Originally posted on EVANNEX.
By Charles Morris
Electric utilities are keen on electric vehicles these days — they see them as a future revenue source. Utilities from California to Florida to Michigan are sponsoring the installation of public charging stations, and some are offering rebates to customers for installing home chargers. To date, at least 50 utilities in 25 states have launched or proposed programs to encourage the buildout of charging infrastructure.
An electric Chevy Bolt sporting an FPL wrap. FPL is a major Florida utility company, the principal subsidiary of NextEra Energy. Photo by Zach Shahan, CleanTechnica
A storm is brewing as Big Oil looks to take on electric utilities that support EVs. Utilities stand to gain if EV adoption rates increase.
Not everyone is applauding this trend. As a recent article in Politico reports, groups backed by oil industry giants including ExxonMobil and the Koch empire are investing millions in campaigns around the country to try to put a stop to utilities’ infrastructure projects.
According to utility commission filings reviewed by Politico, oily interest groups have challenged electric companies’ plans in 10 states, lobbying lawmakers and regulatory agencies against the proposals.
“Fossil fuel interests control 90 percent of the transportation fuel market in the US and are really feeling threatened,” Gina Coplon-Newfield, Director of the Electric Vehicle Initiative at the Sierra Club, told Politico.
American Fuel and Petrochemical Manufacturers, a gasoline trade group, has filed public comments against charging projects in Kansas and Missouri, and has opposed Colorado’s new zero-emission vehicle mandate. In Illinois and Iowa, the American Petroleum Institute (API) teamed up with the Koch brothers’ Americans for Prosperity (AFP) to oppose utilities’ EV infrastructure investments. API has also joined forces with local gasoline-selling interests to try to block charging projects in Massachusetts and Maryland. The Western States Petroleum Association has opposed utility charging plans in Arizona and California.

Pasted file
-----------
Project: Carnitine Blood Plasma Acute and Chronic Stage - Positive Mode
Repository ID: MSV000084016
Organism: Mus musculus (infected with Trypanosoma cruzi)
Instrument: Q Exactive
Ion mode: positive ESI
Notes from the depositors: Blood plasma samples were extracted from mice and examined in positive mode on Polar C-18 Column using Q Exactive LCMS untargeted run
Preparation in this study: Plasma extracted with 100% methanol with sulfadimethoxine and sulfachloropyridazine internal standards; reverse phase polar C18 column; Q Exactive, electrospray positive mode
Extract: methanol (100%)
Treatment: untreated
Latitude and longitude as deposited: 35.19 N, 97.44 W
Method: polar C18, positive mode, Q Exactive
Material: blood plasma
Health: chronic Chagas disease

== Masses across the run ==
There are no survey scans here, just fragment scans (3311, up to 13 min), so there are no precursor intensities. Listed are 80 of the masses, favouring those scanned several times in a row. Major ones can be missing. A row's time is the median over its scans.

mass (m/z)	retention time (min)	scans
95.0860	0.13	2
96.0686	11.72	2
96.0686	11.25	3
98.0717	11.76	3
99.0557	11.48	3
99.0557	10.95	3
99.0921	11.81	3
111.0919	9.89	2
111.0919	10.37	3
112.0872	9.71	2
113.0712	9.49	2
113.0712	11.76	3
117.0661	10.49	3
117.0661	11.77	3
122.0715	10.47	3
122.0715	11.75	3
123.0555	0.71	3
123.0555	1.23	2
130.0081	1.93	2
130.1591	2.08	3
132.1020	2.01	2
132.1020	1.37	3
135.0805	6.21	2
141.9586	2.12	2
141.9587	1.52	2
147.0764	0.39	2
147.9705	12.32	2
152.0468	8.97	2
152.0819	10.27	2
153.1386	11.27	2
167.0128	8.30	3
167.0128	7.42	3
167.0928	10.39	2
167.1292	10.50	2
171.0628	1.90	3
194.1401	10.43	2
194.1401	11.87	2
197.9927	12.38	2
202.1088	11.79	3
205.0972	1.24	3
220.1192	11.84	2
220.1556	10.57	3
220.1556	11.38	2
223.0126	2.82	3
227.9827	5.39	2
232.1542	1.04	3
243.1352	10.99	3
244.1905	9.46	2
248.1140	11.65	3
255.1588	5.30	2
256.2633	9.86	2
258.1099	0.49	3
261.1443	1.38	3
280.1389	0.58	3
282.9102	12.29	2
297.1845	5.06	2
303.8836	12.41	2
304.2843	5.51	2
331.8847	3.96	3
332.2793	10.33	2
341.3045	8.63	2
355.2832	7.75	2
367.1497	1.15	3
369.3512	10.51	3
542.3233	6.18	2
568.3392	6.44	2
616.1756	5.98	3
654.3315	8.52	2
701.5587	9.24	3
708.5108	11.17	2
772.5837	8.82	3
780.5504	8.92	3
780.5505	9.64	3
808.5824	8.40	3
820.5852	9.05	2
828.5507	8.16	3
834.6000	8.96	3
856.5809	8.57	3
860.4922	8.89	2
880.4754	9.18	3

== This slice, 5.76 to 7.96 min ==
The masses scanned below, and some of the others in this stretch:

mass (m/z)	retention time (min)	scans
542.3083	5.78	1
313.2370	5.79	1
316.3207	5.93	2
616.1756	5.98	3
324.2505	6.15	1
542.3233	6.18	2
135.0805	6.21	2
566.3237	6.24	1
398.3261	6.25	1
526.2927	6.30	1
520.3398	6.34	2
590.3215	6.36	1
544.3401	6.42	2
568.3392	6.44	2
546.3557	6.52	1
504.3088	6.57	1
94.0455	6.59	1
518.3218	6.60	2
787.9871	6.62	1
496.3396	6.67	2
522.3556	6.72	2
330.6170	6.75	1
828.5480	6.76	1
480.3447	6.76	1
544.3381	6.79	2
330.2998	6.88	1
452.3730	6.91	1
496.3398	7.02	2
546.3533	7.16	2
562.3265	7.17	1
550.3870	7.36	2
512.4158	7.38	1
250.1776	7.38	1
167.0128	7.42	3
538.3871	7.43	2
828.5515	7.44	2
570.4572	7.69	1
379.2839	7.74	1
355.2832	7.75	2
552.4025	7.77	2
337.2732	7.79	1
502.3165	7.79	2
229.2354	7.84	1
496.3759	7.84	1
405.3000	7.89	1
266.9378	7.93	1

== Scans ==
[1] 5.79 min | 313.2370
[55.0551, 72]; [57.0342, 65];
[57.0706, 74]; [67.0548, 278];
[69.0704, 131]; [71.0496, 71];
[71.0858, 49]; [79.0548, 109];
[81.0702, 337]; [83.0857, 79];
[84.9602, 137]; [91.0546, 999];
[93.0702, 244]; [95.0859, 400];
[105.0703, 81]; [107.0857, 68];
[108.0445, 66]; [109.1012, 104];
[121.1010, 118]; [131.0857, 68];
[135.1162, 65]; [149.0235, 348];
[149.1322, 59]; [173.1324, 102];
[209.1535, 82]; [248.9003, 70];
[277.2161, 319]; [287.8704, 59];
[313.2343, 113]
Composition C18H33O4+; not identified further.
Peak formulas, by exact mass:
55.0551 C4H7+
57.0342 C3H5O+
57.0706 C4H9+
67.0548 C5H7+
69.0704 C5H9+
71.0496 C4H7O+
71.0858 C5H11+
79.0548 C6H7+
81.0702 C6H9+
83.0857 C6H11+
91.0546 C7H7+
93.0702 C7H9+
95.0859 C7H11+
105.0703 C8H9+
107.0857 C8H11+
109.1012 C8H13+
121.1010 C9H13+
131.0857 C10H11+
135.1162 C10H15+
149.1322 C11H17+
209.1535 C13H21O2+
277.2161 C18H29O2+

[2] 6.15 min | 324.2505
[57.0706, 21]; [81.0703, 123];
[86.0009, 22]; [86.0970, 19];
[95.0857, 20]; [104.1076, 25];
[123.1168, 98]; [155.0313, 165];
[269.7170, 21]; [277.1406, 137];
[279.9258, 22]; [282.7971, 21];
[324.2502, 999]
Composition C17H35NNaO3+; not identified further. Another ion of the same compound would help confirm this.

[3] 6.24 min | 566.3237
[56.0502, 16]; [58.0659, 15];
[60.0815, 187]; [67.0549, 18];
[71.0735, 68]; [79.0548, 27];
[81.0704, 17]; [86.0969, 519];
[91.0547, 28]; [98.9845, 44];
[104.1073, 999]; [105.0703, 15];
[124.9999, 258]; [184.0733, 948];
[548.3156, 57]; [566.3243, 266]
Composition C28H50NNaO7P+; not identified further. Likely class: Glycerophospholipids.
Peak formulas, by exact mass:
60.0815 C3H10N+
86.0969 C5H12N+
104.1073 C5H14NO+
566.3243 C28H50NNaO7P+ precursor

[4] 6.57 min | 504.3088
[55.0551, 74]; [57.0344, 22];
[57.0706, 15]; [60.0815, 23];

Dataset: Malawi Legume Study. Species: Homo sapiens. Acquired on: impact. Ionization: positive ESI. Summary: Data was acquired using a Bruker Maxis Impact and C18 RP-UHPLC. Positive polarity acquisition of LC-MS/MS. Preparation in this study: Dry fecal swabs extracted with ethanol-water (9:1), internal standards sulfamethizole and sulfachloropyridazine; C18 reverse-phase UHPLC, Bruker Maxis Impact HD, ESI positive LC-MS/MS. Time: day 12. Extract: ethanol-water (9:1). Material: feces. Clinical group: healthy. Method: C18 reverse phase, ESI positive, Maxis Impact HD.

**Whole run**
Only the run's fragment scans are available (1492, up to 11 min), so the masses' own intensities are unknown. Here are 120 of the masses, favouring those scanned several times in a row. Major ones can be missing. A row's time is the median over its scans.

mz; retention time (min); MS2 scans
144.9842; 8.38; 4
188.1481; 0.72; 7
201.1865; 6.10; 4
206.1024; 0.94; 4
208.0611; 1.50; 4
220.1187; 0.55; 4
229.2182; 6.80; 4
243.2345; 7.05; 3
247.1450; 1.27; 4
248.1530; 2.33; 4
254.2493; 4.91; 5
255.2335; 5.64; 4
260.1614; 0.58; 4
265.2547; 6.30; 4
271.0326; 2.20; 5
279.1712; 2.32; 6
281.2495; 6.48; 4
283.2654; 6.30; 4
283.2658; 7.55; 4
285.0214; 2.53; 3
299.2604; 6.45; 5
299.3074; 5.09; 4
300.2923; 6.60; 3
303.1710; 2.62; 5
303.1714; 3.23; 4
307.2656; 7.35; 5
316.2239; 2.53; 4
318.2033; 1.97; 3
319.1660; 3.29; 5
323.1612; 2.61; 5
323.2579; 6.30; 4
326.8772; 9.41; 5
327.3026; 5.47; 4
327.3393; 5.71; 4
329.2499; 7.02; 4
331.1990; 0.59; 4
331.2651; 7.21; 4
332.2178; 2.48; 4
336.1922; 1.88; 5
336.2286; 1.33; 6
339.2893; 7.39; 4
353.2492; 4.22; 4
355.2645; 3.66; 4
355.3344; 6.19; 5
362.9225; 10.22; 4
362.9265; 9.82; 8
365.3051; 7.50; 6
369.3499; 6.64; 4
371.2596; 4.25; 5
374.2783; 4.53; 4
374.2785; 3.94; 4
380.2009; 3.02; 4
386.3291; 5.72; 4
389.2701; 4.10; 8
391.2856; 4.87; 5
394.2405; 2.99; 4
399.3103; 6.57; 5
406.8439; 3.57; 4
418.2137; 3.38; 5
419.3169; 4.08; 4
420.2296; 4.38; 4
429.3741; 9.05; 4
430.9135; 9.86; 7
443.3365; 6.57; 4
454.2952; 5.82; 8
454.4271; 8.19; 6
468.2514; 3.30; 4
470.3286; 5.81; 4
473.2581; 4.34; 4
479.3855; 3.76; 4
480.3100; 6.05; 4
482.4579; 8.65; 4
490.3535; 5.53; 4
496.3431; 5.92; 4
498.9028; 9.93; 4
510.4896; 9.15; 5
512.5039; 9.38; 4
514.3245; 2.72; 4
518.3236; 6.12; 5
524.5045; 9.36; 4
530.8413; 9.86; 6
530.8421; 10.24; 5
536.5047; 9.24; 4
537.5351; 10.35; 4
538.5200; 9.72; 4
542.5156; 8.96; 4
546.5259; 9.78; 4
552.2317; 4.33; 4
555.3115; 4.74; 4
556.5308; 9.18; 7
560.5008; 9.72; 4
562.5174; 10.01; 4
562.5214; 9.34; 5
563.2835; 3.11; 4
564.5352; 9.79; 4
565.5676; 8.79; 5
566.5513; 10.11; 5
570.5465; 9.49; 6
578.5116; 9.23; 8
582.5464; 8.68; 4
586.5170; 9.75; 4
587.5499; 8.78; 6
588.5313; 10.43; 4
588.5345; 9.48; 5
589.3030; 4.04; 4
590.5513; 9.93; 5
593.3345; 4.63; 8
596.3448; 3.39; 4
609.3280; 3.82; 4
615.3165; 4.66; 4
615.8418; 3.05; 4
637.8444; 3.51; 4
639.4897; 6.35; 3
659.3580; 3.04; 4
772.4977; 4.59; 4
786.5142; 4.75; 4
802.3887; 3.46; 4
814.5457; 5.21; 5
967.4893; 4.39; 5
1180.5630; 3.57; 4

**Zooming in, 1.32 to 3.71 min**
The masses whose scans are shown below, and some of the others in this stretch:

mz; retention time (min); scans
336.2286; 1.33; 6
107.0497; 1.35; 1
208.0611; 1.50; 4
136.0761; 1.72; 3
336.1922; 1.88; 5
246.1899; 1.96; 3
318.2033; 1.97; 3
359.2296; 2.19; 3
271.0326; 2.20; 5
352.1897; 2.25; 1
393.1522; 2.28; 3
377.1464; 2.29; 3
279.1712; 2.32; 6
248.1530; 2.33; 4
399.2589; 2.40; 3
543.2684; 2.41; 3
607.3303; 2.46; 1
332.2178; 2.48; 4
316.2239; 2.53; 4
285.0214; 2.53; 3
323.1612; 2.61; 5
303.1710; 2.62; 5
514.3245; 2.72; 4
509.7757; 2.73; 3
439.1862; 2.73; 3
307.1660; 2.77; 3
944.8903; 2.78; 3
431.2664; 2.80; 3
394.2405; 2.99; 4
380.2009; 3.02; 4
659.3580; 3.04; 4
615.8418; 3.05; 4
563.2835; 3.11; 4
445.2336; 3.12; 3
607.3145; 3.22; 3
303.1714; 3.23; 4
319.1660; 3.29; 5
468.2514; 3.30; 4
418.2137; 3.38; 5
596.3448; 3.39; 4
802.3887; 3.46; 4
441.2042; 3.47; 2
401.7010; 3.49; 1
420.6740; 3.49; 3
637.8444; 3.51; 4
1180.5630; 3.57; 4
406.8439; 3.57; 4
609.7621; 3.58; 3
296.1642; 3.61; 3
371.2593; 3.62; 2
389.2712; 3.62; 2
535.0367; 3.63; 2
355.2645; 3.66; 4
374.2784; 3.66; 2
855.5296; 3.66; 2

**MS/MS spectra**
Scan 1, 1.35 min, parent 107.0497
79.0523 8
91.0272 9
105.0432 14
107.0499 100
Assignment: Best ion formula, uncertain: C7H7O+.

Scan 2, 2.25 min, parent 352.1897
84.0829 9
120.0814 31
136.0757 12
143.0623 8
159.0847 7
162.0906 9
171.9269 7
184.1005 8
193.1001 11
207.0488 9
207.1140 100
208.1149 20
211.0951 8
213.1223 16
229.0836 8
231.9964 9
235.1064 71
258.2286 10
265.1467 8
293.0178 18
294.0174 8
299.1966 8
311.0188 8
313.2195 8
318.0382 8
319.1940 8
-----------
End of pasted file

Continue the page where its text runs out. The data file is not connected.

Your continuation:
There are a couple of ironic situations here. For one, utilities generally approve of EVs, but don’t want them powered by solar energy — unless it comes from a centralized power plant owned by the utility. For several years, utilities have been fighting on several fronts to stop the spread of distributed rooftop solar. The latest attack is underway in Florida, where the Florida Municipal Power Agency trade group hopes to increase monthly fixed fees for utility customers to as high as $50 per month. One “benefit” of the higher fees, as explained by the FMPA’s CEO in a recent speech, is that it will make “these [solar] net metering customers go away.” He’s probably right – a couple of years ago, a similar measure in Nevada caused SolarCity and several other solar installers to shut down operations in the state (it was later repealed).
This puts environmental groups in the strange position of fighting utilities on solar issues while at the same time working with them on EV charging. “The Sierra Club has a long and rich history of suing utilities and opposing utilities when [they] are propping up fossil fuels,” Coplon-Newfield told Politico. “But when it comes to the acceleration of electric vehicles, we’ve actually found some common ground.”
The other irony is that, while everyone in the EV industry is happy to see more charging infrastructure being built, not all believe that public utilities should be the ones building it. In 2015, San Francisco–based Pacific Gas & Electric was forced to scale back plans for an enormous deployment of public charging stations after competitors and consumer groups protested that it would allow the giant utility to squeeze out privately operated charging networks such as ChargePoint.